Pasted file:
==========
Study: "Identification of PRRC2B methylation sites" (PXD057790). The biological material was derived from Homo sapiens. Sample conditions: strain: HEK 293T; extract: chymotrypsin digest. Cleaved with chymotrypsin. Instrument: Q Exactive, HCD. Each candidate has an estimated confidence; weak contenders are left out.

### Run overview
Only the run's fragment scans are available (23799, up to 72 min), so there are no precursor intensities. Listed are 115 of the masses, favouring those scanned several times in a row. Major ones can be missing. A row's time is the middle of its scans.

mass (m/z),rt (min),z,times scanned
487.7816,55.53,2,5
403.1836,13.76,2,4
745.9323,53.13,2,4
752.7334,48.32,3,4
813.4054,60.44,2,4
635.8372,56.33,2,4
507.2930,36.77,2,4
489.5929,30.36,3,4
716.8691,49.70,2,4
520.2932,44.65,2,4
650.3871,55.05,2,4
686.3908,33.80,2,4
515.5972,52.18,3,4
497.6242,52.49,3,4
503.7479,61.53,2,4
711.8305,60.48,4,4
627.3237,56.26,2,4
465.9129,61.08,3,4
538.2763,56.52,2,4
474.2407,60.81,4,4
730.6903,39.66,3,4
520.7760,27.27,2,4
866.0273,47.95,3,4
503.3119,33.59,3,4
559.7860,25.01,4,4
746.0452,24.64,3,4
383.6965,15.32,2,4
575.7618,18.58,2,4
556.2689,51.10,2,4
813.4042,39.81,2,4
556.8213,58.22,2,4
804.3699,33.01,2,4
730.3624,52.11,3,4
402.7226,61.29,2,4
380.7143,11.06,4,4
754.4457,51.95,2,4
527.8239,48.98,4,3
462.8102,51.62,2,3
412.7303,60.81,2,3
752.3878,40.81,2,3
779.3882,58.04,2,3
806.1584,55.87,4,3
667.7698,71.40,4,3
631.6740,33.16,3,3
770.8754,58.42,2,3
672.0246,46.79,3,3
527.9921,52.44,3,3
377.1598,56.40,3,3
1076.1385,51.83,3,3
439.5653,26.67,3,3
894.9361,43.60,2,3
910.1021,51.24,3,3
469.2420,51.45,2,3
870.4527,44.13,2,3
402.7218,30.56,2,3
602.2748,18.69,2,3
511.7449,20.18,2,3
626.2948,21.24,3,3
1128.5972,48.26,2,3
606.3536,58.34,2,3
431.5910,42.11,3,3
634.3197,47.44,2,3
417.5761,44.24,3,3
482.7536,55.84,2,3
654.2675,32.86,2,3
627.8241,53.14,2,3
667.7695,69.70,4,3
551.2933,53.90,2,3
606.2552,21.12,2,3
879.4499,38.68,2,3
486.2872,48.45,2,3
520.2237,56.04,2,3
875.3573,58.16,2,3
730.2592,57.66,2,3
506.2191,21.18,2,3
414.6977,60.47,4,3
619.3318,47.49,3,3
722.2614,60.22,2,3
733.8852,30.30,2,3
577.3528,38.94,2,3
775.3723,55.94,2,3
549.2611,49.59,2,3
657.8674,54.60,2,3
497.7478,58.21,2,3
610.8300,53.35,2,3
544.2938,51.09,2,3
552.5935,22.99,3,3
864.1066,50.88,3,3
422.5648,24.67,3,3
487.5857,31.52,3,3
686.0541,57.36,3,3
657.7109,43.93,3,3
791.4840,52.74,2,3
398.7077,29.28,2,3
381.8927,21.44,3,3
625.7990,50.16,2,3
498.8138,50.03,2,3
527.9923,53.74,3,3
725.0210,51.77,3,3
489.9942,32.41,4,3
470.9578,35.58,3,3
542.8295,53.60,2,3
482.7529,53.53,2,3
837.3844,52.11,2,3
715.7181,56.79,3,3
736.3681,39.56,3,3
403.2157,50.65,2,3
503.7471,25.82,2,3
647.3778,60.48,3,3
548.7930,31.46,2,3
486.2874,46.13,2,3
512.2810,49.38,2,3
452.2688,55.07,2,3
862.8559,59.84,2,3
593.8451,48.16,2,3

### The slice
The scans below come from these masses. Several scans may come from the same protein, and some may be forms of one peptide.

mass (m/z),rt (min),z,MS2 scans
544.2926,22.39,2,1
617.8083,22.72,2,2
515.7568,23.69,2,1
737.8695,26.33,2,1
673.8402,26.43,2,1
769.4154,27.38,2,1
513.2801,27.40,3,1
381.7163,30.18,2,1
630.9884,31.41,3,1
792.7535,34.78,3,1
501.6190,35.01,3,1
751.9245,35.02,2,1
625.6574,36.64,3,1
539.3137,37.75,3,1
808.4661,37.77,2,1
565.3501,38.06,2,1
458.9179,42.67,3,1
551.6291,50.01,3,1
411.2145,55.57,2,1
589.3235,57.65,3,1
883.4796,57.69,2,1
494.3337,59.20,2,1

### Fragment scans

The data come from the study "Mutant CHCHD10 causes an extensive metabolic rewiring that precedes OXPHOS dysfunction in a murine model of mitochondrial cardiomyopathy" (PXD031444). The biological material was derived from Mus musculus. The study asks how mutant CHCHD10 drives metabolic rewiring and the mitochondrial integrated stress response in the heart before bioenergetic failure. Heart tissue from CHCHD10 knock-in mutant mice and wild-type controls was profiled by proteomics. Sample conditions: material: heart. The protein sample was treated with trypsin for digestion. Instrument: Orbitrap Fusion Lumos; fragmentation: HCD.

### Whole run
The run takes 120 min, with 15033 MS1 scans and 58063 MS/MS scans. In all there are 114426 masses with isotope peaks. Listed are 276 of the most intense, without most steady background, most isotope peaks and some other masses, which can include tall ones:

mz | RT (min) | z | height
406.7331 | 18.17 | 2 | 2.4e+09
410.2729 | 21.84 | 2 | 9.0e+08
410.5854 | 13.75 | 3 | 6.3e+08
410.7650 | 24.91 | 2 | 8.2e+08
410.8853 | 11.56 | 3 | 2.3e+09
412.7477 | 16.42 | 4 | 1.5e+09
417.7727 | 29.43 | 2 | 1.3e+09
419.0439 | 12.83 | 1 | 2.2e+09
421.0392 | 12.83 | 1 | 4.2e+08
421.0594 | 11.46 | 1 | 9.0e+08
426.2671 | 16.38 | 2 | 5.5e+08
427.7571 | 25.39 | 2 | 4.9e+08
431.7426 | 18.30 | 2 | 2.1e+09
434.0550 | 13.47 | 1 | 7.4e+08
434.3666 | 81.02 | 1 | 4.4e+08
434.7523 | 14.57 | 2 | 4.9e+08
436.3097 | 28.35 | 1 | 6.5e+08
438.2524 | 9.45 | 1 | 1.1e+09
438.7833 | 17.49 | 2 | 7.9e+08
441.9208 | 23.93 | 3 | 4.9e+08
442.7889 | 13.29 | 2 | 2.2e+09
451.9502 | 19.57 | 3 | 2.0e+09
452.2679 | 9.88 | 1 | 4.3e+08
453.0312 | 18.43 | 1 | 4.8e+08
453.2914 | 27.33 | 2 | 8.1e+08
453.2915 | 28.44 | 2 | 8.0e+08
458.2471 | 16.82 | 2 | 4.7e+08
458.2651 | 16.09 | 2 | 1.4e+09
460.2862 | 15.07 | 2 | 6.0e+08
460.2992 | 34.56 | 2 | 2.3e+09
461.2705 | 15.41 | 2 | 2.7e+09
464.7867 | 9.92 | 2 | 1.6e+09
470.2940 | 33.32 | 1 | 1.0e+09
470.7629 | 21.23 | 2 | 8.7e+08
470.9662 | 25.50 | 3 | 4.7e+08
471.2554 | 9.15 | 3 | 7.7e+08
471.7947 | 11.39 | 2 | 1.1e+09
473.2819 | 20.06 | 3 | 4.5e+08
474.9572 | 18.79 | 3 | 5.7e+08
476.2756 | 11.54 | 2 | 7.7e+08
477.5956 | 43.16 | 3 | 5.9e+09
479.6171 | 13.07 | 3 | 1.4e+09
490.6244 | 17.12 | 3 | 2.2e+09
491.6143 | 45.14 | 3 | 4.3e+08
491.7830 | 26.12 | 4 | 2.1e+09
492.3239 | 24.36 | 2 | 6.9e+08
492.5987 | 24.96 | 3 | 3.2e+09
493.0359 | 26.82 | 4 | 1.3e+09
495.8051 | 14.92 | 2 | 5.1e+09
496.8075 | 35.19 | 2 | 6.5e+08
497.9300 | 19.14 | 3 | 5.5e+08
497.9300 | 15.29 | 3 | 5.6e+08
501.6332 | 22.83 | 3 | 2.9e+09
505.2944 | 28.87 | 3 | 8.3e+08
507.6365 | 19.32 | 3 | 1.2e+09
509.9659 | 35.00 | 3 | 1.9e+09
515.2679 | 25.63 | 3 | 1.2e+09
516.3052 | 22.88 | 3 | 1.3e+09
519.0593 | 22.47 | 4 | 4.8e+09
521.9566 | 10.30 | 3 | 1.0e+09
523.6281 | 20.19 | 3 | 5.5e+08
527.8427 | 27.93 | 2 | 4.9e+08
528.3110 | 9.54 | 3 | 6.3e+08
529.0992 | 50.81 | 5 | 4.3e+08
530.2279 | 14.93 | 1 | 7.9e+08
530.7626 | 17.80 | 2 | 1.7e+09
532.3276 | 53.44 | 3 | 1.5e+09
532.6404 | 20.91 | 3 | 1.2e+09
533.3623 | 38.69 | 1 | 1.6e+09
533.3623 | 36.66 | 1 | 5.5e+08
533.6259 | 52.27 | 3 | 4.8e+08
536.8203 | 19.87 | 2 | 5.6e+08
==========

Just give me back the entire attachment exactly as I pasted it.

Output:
Study: "Identification of PRRC2B methylation sites" (PXD057790). The biological material was derived from Homo sapiens. Sample conditions: strain: HEK 293T; extract: chymotrypsin digest. Cleaved with chymotrypsin. Instrument: Q Exactive, HCD. Each candidate has an estimated confidence; weak contenders are left out.

### Run overview
Only the run's fragment scans are available (23799, up to 72 min), so there are no precursor intensities. Listed are 115 of the masses, favouring those scanned several times in a row. Major ones can be missing. A row's time is the middle of its scans.

mass (m/z),rt (min),z,times scanned
487.7816,55.53,2,5
403.1836,13.76,2,4
745.9323,53.13,2,4
752.7334,48.32,3,4
813.4054,60.44,2,4
635.8372,56.33,2,4
507.2930,36.77,2,4
489.5929,30.36,3,4
716.8691,49.70,2,4
520.2932,44.65,2,4
650.3871,55.05,2,4
686.3908,33.80,2,4
515.5972,52.18,3,4
497.6242,52.49,3,4
503.7479,61.53,2,4
711.8305,60.48,4,4
627.3237,56.26,2,4
465.9129,61.08,3,4
538.2763,56.52,2,4
474.2407,60.81,4,4
730.6903,39.66,3,4
520.7760,27.27,2,4
866.0273,47.95,3,4
503.3119,33.59,3,4
559.7860,25.01,4,4
746.0452,24.64,3,4
383.6965,15.32,2,4
575.7618,18.58,2,4
556.2689,51.10,2,4
813.4042,39.81,2,4
556.8213,58.22,2,4
804.3699,33.01,2,4
730.3624,52.11,3,4
402.7226,61.29,2,4
380.7143,11.06,4,4
754.4457,51.95,2,4
527.8239,48.98,4,3
462.8102,51.62,2,3
412.7303,60.81,2,3
752.3878,40.81,2,3
779.3882,58.04,2,3
806.1584,55.87,4,3
667.7698,71.40,4,3
631.6740,33.16,3,3
770.8754,58.42,2,3
672.0246,46.79,3,3
527.9921,52.44,3,3
377.1598,56.40,3,3
1076.1385,51.83,3,3
439.5653,26.67,3,3
894.9361,43.60,2,3
910.1021,51.24,3,3
469.2420,51.45,2,3
870.4527,44.13,2,3
402.7218,30.56,2,3
602.2748,18.69,2,3
511.7449,20.18,2,3
626.2948,21.24,3,3
1128.5972,48.26,2,3
606.3536,58.34,2,3
431.5910,42.11,3,3
634.3197,47.44,2,3
417.5761,44.24,3,3
482.7536,55.84,2,3
654.2675,32.86,2,3
627.8241,53.14,2,3
667.7695,69.70,4,3
551.2933,53.90,2,3
606.2552,21.12,2,3
879.4499,38.68,2,3
486.2872,48.45,2,3
520.2237,56.04,2,3
875.3573,58.16,2,3
730.2592,57.66,2,3
506.2191,21.18,2,3
414.6977,60.47,4,3
619.3318,47.49,3,3
722.2614,60.22,2,3
733.8852,30.30,2,3
577.3528,38.94,2,3
775.3723,55.94,2,3
549.2611,49.59,2,3
657.8674,54.60,2,3
497.7478,58.21,2,3
610.8300,53.35,2,3
544.2938,51.09,2,3
552.5935,22.99,3,3
864.1066,50.88,3,3
422.5648,24.67,3,3
487.5857,31.52,3,3
686.0541,57.36,3,3
657.7109,43.93,3,3
791.4840,52.74,2,3
398.7077,29.28,2,3
381.8927,21.44,3,3
625.7990,50.16,2,3
498.8138,50.03,2,3
527.9923,53.74,3,3
725.0210,51.77,3,3
489.9942,32.41,4,3
470.9578,35.58,3,3
542.8295,53.60,2,3
482.7529,53.53,2,3
837.3844,52.11,2,3
715.7181,56.79,3,3
736.3681,39.56,3,3
403.2157,50.65,2,3
503.7471,25.82,2,3
647.3778,60.48,3,3
548.7930,31.46,2,3
486.2874,46.13,2,3
512.2810,49.38,2,3
452.2688,55.07,2,3
862.8559,59.84,2,3
593.8451,48.16,2,3

### The slice
The scans below come from these masses. Several scans may come from the same protein, and some may be forms of one peptide.

mass (m/z),rt (min),z,MS2 scans
544.2926,22.39,2,1
617.8083,22.72,2,2
515.7568,23.69,2,1
737.8695,26.33,2,1
673.8402,26.43,2,1
769.4154,27.38,2,1
513.2801,27.40,3,1
381.7163,30.18,2,1
630.9884,31.41,3,1
792.7535,34.78,3,1
501.6190,35.01,3,1
751.9245,35.02,2,1
625.6574,36.64,3,1
539.3137,37.75,3,1
808.4661,37.77,2,1
565.3501,38.06,2,1
458.9179,42.67,3,1
551.6291,50.01,3,1
411.2145,55.57,2,1
589.3235,57.65,3,1
883.4796,57.69,2,1
494.3337,59.20,2,1

### Fragment scans

The data come from the study "Mutant CHCHD10 causes an extensive metabolic rewiring that precedes OXPHOS dysfunction in a murine model of mitochondrial cardiomyopathy" (PXD031444). The biological material was derived from Mus musculus. The study asks how mutant CHCHD10 drives metabolic rewiring and the mitochondrial integrated stress response in the heart before bioenergetic failure. Heart tissue from CHCHD10 knock-in mutant mice and wild-type controls was profiled by proteomics. Sample conditions: material: heart. The protein sample was treated with trypsin for digestion. Instrument: Orbitrap Fusion Lumos; fragmentation: HCD.

### Whole run
The run takes 120 min, with 15033 MS1 scans and 58063 MS/MS scans. In all there are 114426 masses with isotope peaks. Listed are 276 of the most intense, without most steady background, most isotope peaks and some other masses, which can include tall ones:

mz | RT (min) | z | height
406.7331 | 18.17 | 2 | 2.4e+09
410.2729 | 21.84 | 2 | 9.0e+08
410.5854 | 13.75 | 3 | 6.3e+08
410.7650 | 24.91 | 2 | 8.2e+08
410.8853 | 11.56 | 3 | 2.3e+09
412.7477 | 16.42 | 4 | 1.5e+09
417.7727 | 29.43 | 2 | 1.3e+09
419.0439 | 12.83 | 1 | 2.2e+09
421.0392 | 12.83 | 1 | 4.2e+08
421.0594 | 11.46 | 1 | 9.0e+08
426.2671 | 16.38 | 2 | 5.5e+08
427.7571 | 25.39 | 2 | 4.9e+08
431.7426 | 18.30 | 2 | 2.1e+09
434.0550 | 13.47 | 1 | 7.4e+08
434.3666 | 81.02 | 1 | 4.4e+08
434.7523 | 14.57 | 2 | 4.9e+08
436.3097 | 28.35 | 1 | 6.5e+08
438.2524 | 9.45 | 1 | 1.1e+09
438.7833 | 17.49 | 2 | 7.9e+08
441.9208 | 23.93 | 3 | 4.9e+08
442.7889 | 13.29 | 2 | 2.2e+09
451.9502 | 19.57 | 3 | 2.0e+09
452.2679 | 9.88 | 1 | 4.3e+08
453.0312 | 18.43 | 1 | 4.8e+08
453.2914 | 27.33 | 2 | 8.1e+08
453.2915 | 28.44 | 2 | 8.0e+08
458.2471 | 16.82 | 2 | 4.7e+08
458.2651 | 16.09 | 2 | 1.4e+09
460.2862 | 15.07 | 2 | 6.0e+08
460.2992 | 34.56 | 2 | 2.3e+09
461.2705 | 15.41 | 2 | 2.7e+09
464.7867 | 9.92 | 2 | 1.6e+09
470.2940 | 33.32 | 1 | 1.0e+09
470.7629 | 21.23 | 2 | 8.7e+08
470.9662 | 25.50 | 3 | 4.7e+08
471.2554 | 9.15 | 3 | 7.7e+08
471.7947 | 11.39 | 2 | 1.1e+09
473.2819 | 20.06 | 3 | 4.5e+08
474.9572 | 18.79 | 3 | 5.7e+08
476.2756 | 11.54 | 2 | 7.7e+08
477.5956 | 43.16 | 3 | 5.9e+09
479.6171 | 13.07 | 3 | 1.4e+09
490.6244 | 17.12 | 3 | 2.2e+09
491.6143 | 45.14 | 3 | 4.3e+08
491.7830 | 26.12 | 4 | 2.1e+09
492.3239 | 24.36 | 2 | 6.9e+08
492.5987 | 24.96 | 3 | 3.2e+09
493.0359 | 26.82 | 4 | 1.3e+09
495.8051 | 14.92 | 2 | 5.1e+09
496.8075 | 35.19 | 2 | 6.5e+08
497.9300 | 19.14 | 3 | 5.5e+08
497.9300 | 15.29 | 3 | 5.6e+08
501.6332 | 22.83 | 3 | 2.9e+09
505.2944 | 28.87 | 3 | 8.3e+08
507.6365 | 19.32 | 3 | 1.2e+09
509.9659 | 35.00 | 3 | 1.9e+09
515.2679 | 25.63 | 3 | 1.2e+09
516.3052 | 22.88 | 3 | 1.3e+09
519.0593 | 22.47 | 4 | 4.8e+09
521.9566 | 10.30 | 3 | 1.0e+09
523.6281 | 20.19 | 3 | 5.5e+08
527.8427 | 27.93 | 2 | 4.9e+08
528.3110 | 9.54 | 3 | 6.3e+08
529.0992 | 50.81 | 5 | 4.3e+08
530.2279 | 14.93 | 1 | 7.9e+08
530.7626 | 17.80 | 2 | 1.7e+09
532.3276 | 53.44 | 3 | 1.5e+09
532.6404 | 20.91 | 3 | 1.2e+09
533.3623 | 38.69 | 1 | 1.6e+09
533.3623 | 36.66 | 1 | 5.5e+08
533.6259 | 52.27 | 3 | 4.8e+08
536.8203 | 19.87 | 2 | 5.6e+08